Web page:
Toy Love were a New Zealand new wave band that grew out of the country's first punk band of note, the Enemy.
And while their small number of recordings were pretty much by-the-numbers new wave pop with a few moments of inspiration, Toy Love (and especially their founding member Chris Knox) proved to be an important starting point for New Zealand's alternative rock scene of the '80s.
The Enemy was formed in 1977 in Dunedin by singer/songwriter Chris Knox (who also attempted bass for a short time), guitarist Alec Bathgate, drummer Mike Dooley, and guitarist Chris Pendergast. Pendergast was replaced shortly by a friend and former collaborator of Knox's, Mick Dawson. The band built a cult following, playing gigs throughout 1978 in Dunedin and Christchurch -- Knox's reputation for wild on-stage antics (such as self-mutilation) drew much attention. Dawson left the band by year's end and was replaced for a short time by Phil Judd (ex-Split Enz), but the band decided to call it quits by January of 1979.
Remaining members Knox, Bathgate, and Dooley recruited keyboardist Jane Walker and bassist Paul Kean to complete the lineup for their new band, Toy Love. WEA New Zealand signed the band for a single, "Rebel"/"Squeeze," in July 1979. The single received a lot of critical attention in New Zealand and probably stands as their finest recorded moment. In 1980, they recorded another single, "Don't Ask Me," for the independent Deluxe. The band were received well in their homeland, but an attempt to break in Australia failed, and constant touring took its toll on the band. They recorded one self-titled album before internal disputes forced the band to break up in late 1980. Though an artistic failure for the most part, the album and the single, "Bride of Frankenstein," saw some moderate success in New Zealand. The band broke up shortly after the release. Knox went on to a successful solo career and (along with Bathgate) formed Tall Dwarves, Flying Nun Records' first recording act. Kean later joined the Bats.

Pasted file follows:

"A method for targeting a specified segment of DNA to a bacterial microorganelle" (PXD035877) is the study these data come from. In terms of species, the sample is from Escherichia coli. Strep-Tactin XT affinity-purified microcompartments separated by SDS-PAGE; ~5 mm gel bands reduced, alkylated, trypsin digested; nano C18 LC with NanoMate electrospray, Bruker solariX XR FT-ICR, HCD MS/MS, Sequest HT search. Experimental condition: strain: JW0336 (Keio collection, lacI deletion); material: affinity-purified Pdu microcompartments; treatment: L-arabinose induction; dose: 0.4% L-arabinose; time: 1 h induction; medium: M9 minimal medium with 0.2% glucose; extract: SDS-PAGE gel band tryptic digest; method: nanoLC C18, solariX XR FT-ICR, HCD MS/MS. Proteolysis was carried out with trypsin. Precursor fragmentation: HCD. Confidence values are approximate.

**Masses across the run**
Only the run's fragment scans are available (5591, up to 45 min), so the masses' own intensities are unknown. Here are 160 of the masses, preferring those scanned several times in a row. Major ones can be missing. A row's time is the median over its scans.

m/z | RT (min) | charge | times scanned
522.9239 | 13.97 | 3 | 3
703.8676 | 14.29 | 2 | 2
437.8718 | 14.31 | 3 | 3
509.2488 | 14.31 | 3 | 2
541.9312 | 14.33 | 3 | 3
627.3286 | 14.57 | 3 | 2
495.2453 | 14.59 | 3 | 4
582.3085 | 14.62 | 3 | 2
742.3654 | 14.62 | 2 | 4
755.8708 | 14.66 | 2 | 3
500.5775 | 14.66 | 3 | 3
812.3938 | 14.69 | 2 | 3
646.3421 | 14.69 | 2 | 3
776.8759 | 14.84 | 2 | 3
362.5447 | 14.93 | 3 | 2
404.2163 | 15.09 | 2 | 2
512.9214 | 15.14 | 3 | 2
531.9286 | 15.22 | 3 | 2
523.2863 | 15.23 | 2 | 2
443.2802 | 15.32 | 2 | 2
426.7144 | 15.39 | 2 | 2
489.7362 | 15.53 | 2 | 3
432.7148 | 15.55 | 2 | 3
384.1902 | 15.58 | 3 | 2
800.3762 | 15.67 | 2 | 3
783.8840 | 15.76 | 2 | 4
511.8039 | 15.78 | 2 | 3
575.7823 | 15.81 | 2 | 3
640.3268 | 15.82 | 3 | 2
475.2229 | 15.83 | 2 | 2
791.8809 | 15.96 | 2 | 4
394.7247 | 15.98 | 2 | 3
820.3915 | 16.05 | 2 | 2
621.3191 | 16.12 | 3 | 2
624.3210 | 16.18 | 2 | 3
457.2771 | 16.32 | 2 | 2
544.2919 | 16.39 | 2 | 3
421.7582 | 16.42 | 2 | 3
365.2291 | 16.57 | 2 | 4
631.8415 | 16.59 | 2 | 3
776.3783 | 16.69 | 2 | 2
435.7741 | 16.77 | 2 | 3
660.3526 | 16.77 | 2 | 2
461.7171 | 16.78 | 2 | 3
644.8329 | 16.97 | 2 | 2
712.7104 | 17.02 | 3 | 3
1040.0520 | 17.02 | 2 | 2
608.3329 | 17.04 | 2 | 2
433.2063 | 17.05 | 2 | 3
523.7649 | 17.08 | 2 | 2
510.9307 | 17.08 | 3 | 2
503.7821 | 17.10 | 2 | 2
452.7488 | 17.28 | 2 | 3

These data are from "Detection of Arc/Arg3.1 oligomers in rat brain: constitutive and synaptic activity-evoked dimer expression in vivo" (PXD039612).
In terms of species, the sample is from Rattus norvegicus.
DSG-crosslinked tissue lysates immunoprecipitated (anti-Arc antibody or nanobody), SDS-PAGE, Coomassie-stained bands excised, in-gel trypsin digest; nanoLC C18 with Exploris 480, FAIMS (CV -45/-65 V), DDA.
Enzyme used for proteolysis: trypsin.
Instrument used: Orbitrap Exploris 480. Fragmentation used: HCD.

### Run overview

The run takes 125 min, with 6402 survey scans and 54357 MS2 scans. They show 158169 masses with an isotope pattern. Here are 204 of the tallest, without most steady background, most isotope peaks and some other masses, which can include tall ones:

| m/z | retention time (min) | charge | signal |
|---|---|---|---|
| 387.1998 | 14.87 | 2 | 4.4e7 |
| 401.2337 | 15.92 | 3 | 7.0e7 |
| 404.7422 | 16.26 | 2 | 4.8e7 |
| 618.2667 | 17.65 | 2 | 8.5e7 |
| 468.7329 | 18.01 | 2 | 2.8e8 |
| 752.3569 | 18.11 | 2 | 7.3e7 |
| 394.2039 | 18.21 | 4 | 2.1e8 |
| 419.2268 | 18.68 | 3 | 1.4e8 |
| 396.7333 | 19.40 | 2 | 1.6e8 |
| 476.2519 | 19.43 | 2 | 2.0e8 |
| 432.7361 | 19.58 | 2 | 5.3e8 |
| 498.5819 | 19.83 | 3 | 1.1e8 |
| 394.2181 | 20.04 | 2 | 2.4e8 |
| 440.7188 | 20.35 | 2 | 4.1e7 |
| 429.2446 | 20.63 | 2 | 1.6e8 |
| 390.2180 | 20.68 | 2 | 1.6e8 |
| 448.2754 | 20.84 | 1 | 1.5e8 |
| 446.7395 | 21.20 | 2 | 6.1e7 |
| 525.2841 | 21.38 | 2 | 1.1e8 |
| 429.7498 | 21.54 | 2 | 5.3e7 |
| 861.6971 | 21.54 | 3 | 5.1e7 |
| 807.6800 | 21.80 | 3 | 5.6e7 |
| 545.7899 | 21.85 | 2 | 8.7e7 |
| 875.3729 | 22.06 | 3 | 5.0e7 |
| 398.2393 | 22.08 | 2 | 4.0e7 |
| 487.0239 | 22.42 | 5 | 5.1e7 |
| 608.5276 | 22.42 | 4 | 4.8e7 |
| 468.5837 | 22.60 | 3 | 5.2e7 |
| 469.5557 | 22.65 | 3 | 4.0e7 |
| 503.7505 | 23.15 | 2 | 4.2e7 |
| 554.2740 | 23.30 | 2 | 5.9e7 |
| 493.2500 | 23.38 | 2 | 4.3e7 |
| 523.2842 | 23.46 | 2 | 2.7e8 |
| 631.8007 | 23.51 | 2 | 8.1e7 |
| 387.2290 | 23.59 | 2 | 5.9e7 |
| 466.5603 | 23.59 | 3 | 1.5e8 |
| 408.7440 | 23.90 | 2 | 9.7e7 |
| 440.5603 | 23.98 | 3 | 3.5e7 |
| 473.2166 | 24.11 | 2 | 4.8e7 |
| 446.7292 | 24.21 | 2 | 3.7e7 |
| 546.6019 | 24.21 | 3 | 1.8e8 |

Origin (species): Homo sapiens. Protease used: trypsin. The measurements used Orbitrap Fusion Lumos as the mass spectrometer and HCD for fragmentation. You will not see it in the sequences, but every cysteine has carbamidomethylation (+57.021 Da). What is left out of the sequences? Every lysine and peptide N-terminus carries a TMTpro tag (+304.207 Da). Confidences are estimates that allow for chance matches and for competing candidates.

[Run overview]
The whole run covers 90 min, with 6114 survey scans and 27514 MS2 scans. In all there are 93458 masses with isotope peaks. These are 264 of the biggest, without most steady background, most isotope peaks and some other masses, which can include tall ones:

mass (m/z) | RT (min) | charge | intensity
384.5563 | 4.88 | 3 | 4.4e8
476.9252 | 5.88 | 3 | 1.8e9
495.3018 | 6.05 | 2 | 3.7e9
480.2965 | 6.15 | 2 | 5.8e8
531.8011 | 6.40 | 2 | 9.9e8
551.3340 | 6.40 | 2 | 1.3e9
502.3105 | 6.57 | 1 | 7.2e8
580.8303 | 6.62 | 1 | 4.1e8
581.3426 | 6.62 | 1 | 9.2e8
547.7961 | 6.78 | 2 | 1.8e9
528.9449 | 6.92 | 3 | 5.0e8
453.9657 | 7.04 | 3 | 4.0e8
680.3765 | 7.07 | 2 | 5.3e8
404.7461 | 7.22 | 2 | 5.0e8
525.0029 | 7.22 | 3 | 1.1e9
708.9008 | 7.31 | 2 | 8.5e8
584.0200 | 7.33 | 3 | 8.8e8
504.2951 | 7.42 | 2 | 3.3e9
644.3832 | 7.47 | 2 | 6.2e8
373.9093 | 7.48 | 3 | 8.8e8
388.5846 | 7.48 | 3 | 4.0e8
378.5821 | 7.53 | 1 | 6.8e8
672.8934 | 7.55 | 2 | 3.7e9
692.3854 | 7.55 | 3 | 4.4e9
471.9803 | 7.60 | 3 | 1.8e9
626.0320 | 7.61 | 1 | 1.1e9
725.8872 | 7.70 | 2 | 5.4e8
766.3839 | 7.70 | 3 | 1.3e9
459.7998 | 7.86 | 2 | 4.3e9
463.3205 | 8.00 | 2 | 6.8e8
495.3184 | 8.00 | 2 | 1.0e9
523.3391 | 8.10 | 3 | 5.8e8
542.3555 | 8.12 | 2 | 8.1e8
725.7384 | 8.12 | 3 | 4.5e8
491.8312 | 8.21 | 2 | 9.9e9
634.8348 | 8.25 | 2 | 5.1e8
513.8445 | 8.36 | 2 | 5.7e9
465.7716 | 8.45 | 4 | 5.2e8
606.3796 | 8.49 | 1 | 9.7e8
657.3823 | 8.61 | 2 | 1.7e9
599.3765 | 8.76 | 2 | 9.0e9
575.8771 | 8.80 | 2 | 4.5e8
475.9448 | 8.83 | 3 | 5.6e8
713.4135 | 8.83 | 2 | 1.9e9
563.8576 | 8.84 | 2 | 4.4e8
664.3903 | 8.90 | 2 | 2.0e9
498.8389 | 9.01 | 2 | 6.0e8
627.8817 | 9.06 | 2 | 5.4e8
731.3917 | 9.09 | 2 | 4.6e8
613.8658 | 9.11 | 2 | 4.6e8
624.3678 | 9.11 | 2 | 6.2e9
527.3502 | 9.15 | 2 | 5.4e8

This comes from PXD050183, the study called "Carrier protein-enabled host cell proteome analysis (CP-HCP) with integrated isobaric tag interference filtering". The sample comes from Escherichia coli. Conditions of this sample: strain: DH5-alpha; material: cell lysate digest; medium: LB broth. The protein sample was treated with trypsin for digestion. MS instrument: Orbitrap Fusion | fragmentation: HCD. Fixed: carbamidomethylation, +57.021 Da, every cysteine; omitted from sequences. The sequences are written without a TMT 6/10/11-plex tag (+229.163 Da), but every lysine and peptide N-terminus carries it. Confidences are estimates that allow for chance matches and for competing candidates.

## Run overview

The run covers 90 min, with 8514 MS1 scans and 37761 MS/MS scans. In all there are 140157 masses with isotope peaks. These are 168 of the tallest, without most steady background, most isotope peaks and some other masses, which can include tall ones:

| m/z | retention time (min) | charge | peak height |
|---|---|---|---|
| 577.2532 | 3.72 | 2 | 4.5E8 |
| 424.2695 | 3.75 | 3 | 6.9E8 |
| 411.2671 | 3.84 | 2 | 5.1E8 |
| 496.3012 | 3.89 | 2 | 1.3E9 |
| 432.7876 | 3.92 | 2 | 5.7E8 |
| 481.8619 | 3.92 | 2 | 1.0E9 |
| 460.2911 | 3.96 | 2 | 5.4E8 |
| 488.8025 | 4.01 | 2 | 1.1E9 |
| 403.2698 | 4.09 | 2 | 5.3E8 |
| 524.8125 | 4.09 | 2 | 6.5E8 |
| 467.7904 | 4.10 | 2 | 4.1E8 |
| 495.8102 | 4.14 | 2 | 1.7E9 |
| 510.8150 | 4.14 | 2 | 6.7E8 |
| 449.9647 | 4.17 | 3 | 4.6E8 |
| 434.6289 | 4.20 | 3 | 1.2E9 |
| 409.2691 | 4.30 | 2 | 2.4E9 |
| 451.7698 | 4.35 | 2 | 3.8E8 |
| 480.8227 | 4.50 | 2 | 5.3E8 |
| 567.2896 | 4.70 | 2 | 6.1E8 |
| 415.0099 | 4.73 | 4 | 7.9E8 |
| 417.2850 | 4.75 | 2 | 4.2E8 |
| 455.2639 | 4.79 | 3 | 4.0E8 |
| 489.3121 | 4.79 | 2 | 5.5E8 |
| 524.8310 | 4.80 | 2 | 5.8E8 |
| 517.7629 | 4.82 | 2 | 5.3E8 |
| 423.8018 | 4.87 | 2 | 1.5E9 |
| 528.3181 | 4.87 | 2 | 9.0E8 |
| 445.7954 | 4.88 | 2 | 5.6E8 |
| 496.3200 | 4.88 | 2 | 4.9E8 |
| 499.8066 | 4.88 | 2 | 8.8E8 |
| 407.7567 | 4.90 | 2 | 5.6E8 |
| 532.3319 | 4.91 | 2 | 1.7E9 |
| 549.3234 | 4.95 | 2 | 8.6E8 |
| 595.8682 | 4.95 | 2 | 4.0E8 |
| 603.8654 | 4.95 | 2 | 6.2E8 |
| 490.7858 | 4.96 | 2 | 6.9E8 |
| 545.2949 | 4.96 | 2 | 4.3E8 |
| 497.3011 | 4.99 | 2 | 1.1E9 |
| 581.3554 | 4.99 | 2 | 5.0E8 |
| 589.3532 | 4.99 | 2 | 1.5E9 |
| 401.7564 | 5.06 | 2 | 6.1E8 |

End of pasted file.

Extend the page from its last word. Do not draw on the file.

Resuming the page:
For the next 25 years, very few of the band's recordings were readily available (the band's sole LP became a much-sought-after collectible), but a couple of their tracks were made available on various CD compilations -- "Rebel" can be found on It's Bigger Than Both of Us, and radio session versions of "Squeeze" and "Frogs" were released on AK79. In 2005, Flying Nun released the definitive Toy Love collection which combined their entire recorded works over two discs. ~ Chris Woodstra, Rovi